Welcome to today’s stop on the blog tour for The Walls We Build by Jules Hayes. My thanks to Rachel at Rachel’s Random Resources for inviting me to take part in the tour and for organising my review copy.
You can read my review below but, before you do, why not enter the giveaway for the chance to win a signed copy of The Walls We Build (see terms and conditions below). Enter via Rafflecopter here.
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About the Book
Three Friends … Growing up together around Winston Churchill’s estate in Westerham, Kent, Frank, Florence and Hilda are inseparable. But as WW2 casts its menacing shadow, friendships between the three grow complex, and Frank – now employed as Churchill’s bricklayer – makes choices that will haunt him beyond the grave, impacting his grandson’s life too.
Two Secrets … Shortly after Frank’s death in 2002, Florence writes to Richard, Frank’s grandson, hinting at the darkness hidden within his family. On investigation, disturbing secrets come to light, including a pivotal encounter between Frank and Churchill during the war and the existence of a mysterious relative in a psychiatric hospital.
One Hidden Life … How much more does Florence dare reveal about Frank – and herself – and is Richard ready to hear?
Set against the stunning backdrop of Chartwell, Churchill’s country home, comes a tragic story of misguided honour, thwarted love and redemption, reverberating through three generations and nine decades. For readers of Kate Morton, Rachel Hore, Katherine Webb, Lucinda Riley and Juliet West.
“Passion, intrigue and family secrets drive this complex wartime relationship drama. A page turner. I loved it.” (#1 bestselling author, Nicola May)
Format: Paperback (462 pages) Publisher: Jukebox Publishing
Publication date: 18th March 2020 Genre: Historical Fiction (Dual Time)
Find The Walls We Build on Goodreads
I was drawn to this book both by its setting (I visited Chartwell some years ago) but also by the promise of an absorbing family drama combining past and present. I was not disappointed on either count.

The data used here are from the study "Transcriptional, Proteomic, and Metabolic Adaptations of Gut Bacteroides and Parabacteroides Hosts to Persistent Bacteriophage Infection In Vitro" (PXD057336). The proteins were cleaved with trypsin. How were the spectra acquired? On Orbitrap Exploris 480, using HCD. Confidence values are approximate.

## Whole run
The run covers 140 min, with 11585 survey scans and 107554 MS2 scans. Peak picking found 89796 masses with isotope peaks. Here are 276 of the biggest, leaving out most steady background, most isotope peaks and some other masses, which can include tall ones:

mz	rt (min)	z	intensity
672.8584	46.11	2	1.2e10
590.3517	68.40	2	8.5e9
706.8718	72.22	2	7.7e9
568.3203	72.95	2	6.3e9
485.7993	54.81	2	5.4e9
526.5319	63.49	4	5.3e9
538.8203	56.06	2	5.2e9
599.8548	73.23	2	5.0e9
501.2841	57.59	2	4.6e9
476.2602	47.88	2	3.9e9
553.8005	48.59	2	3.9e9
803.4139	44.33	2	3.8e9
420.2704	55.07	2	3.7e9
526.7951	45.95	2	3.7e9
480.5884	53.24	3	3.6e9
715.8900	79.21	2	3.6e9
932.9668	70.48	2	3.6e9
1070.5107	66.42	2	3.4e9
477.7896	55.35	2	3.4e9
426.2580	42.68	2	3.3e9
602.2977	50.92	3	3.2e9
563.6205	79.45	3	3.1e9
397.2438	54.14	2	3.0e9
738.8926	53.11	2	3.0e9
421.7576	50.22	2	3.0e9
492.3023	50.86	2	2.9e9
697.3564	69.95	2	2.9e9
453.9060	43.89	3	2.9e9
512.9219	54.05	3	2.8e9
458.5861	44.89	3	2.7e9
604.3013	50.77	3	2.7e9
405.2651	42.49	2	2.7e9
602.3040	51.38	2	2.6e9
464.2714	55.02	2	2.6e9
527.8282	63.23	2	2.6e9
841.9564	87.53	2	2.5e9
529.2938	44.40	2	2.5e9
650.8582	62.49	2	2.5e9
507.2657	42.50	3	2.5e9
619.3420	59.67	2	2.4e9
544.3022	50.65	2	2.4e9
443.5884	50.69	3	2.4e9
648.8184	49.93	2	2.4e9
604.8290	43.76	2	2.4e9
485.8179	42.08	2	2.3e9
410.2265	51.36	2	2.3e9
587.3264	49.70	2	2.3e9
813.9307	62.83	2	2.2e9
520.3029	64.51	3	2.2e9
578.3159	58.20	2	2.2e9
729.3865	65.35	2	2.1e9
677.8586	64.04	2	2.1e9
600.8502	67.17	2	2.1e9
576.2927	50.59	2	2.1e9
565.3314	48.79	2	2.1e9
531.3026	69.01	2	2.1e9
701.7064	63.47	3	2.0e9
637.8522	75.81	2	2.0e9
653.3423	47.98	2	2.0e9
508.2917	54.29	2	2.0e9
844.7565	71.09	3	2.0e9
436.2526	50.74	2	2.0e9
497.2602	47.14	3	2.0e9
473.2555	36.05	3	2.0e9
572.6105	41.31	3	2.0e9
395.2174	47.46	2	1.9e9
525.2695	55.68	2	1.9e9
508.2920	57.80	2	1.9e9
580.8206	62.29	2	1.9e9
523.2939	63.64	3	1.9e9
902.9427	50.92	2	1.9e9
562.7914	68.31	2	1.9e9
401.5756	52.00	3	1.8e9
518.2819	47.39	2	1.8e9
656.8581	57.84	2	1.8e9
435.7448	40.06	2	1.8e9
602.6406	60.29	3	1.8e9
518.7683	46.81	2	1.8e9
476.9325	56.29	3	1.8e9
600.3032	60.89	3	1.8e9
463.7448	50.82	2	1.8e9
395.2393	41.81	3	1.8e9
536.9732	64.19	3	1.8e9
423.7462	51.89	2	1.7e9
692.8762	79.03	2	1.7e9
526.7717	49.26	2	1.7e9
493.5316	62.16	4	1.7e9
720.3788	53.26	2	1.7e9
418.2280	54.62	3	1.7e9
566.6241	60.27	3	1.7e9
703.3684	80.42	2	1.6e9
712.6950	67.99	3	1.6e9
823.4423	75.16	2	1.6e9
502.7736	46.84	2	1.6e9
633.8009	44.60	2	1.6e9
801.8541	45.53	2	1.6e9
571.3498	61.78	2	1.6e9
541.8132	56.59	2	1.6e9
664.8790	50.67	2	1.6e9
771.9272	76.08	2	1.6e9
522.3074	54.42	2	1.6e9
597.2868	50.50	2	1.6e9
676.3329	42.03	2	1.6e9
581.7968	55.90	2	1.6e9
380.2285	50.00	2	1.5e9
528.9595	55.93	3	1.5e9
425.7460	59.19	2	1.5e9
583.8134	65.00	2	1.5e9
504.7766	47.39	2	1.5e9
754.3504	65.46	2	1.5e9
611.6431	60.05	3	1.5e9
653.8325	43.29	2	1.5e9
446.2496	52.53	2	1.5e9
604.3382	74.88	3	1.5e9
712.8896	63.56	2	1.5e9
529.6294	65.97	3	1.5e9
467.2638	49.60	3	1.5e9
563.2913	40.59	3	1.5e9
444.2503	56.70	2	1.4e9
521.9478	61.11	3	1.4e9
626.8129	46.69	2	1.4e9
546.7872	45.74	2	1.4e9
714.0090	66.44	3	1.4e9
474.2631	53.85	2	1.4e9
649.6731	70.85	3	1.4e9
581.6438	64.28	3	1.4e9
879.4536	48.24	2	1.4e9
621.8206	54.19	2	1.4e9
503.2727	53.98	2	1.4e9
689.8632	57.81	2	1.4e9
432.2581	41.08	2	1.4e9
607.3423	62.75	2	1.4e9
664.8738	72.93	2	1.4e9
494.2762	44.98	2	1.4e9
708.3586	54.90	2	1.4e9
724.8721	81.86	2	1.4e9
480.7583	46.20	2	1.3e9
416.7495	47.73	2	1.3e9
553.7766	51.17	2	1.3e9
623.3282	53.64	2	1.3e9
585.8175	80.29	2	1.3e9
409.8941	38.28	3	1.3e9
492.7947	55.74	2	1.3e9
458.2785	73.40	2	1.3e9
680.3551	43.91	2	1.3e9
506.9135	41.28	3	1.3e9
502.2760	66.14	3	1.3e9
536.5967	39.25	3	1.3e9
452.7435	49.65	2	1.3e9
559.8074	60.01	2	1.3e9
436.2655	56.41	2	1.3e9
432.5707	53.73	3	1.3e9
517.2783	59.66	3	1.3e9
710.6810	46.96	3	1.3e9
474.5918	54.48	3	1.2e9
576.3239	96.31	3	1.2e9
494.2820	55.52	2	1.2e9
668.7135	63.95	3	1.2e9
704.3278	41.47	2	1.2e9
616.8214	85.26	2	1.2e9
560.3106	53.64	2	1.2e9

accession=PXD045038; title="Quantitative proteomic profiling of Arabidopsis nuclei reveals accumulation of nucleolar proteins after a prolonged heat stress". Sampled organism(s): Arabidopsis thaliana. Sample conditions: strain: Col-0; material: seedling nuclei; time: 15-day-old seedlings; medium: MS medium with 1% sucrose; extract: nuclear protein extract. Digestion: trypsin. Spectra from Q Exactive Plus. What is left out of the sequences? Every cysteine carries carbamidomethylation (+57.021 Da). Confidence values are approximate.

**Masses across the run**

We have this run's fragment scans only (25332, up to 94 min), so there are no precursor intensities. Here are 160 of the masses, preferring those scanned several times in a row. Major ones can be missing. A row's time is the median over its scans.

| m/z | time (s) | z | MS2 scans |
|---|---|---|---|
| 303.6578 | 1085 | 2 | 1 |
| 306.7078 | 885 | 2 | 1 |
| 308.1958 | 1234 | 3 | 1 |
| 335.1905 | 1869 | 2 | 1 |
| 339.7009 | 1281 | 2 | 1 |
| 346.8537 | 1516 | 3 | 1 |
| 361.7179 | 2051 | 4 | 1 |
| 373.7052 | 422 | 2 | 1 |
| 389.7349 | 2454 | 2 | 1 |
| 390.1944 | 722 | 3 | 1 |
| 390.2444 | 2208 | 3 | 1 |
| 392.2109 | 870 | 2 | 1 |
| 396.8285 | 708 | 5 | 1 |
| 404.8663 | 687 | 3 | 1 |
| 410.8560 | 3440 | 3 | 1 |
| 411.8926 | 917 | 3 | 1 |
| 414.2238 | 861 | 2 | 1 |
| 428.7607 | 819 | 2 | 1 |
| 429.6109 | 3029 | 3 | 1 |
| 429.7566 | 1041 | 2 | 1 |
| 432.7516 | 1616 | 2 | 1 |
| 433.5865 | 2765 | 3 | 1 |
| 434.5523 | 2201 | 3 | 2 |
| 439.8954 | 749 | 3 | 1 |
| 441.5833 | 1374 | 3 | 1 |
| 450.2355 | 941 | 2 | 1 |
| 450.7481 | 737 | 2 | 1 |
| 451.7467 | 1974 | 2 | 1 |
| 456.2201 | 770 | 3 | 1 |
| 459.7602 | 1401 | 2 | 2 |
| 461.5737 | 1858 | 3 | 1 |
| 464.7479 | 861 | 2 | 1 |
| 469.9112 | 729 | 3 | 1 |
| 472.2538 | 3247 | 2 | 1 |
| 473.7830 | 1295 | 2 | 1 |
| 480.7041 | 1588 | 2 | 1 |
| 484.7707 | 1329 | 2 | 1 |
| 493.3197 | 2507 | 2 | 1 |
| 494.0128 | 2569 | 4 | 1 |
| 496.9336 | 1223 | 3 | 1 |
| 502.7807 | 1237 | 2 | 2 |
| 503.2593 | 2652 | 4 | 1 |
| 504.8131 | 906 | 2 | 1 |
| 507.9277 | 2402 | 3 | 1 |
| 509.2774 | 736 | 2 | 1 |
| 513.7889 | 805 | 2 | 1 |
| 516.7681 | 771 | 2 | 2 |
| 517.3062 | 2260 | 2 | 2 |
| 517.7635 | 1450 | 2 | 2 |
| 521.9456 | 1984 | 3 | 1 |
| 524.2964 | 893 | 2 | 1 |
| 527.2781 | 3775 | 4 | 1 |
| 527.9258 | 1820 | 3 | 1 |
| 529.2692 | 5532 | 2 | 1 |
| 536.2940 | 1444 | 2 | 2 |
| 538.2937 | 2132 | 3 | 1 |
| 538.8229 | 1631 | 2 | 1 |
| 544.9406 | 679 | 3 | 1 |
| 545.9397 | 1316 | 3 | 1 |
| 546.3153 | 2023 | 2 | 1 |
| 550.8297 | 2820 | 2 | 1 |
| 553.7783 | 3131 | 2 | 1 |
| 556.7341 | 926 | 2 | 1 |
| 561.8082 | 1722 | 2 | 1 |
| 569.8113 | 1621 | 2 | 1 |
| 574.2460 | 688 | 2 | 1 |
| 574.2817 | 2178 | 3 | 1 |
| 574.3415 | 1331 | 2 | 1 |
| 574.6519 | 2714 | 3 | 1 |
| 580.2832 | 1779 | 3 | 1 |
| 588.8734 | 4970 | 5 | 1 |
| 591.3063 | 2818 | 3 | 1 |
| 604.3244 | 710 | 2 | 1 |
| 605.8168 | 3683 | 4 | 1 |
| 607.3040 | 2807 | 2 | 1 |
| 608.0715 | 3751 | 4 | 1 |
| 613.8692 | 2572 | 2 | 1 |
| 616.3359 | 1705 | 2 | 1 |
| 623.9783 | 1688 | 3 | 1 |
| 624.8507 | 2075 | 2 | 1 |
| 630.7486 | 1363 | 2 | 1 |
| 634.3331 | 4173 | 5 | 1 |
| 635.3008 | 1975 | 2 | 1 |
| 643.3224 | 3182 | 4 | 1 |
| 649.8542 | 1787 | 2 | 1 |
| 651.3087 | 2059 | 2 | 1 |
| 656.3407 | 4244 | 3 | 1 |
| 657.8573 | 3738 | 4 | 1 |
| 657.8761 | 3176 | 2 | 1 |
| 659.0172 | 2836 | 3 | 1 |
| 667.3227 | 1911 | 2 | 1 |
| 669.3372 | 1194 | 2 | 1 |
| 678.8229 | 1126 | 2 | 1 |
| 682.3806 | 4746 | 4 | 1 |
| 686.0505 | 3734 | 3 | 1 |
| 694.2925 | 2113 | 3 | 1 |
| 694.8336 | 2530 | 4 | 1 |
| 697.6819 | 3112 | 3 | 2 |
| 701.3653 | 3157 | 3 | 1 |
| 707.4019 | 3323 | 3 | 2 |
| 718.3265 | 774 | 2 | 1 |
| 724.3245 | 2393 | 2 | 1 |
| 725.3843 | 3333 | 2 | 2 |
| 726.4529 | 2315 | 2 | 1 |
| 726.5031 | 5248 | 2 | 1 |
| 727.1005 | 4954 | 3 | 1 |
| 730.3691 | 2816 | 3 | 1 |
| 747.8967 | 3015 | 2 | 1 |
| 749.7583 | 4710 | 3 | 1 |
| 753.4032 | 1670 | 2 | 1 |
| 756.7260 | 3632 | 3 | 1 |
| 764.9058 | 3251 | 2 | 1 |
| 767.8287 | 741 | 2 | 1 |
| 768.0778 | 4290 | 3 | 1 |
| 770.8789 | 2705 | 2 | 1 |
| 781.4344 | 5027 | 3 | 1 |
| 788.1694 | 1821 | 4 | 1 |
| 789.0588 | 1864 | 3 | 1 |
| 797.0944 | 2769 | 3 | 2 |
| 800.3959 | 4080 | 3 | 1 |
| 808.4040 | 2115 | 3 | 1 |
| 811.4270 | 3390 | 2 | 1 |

I loved the sections set in Chartwell and the occasional appearances by Winston Churchill. The author really managed to capture his humanity, charisma and effect on those around him but also his eccentricity and his very human flaws. It is Churchill who provides the advice that gives the book its title. “Remember, the walls we build are not to keep people out but to keep our mind within… Often we are our own wall.”
The Walls We Build is intricately plotted and the frequent switches in time period and changes of point of view do require some concentration on the part of the reader. However, this effort will be well-rewarded. I particularly admired the sections involving Frank’s wartime experiences in North Africa which were both gripping and realistically depicted.
It is a clever choice by the author to make Frank’s grandson, Richard, a barrister. With his lawyer’s instinct for uncovering the truth and his keen sense of justice – not to mention some useful resources at his disposal and the odd bit of luck – he is a natural vehicle ‘to make sense of the muted kaleidoscope of his family’s past’ and, on the reader’s behalf, to join together the dots, as it were, from the hints and clues scattered throughout the book. Richard also faces his own present day family dilemmas, some of which echo past events with history in danger repeating itself. At the same time, they underline how times and attitudes have changed.
Spanning the decades from 1920s to 2002, the book touches on some important themes including attitudes to mental illness and women’s changing role in society. The Walls We Build is also a compelling and emotional story about how secrets of the past, however seemingly well-buried, have a habit of coming to the surface eventually and how actions can have unforseen consequences. For Frank, Hilda and Florence that is definitely the case. As Florence observes, ‘Secrets and denial: if there’d been fewer of the former and more understanding of the latter, all of their destinies would have taken a different path’.
In three words: Emotional, dramatic, compelling
Try something similar: The House by the Loch by Kirsty Wark
About the Author
Jules Hayes lives in Berkshire with her husband, daughter and a dog. She has a degree in modern history and holds a particular interest in events and characters from the early 20th century. As a former physiotherapist and trainer – old habits die hard – when not writing Jules likes to run. She also loves to watch films, read good novels and is a voracious consumer of non-fiction too, particularly biographies.
Jules is currently working on her second historical novel, another dual timeline story. Jules also writes contemporary thriller and speculative fiction as J A Corrigan.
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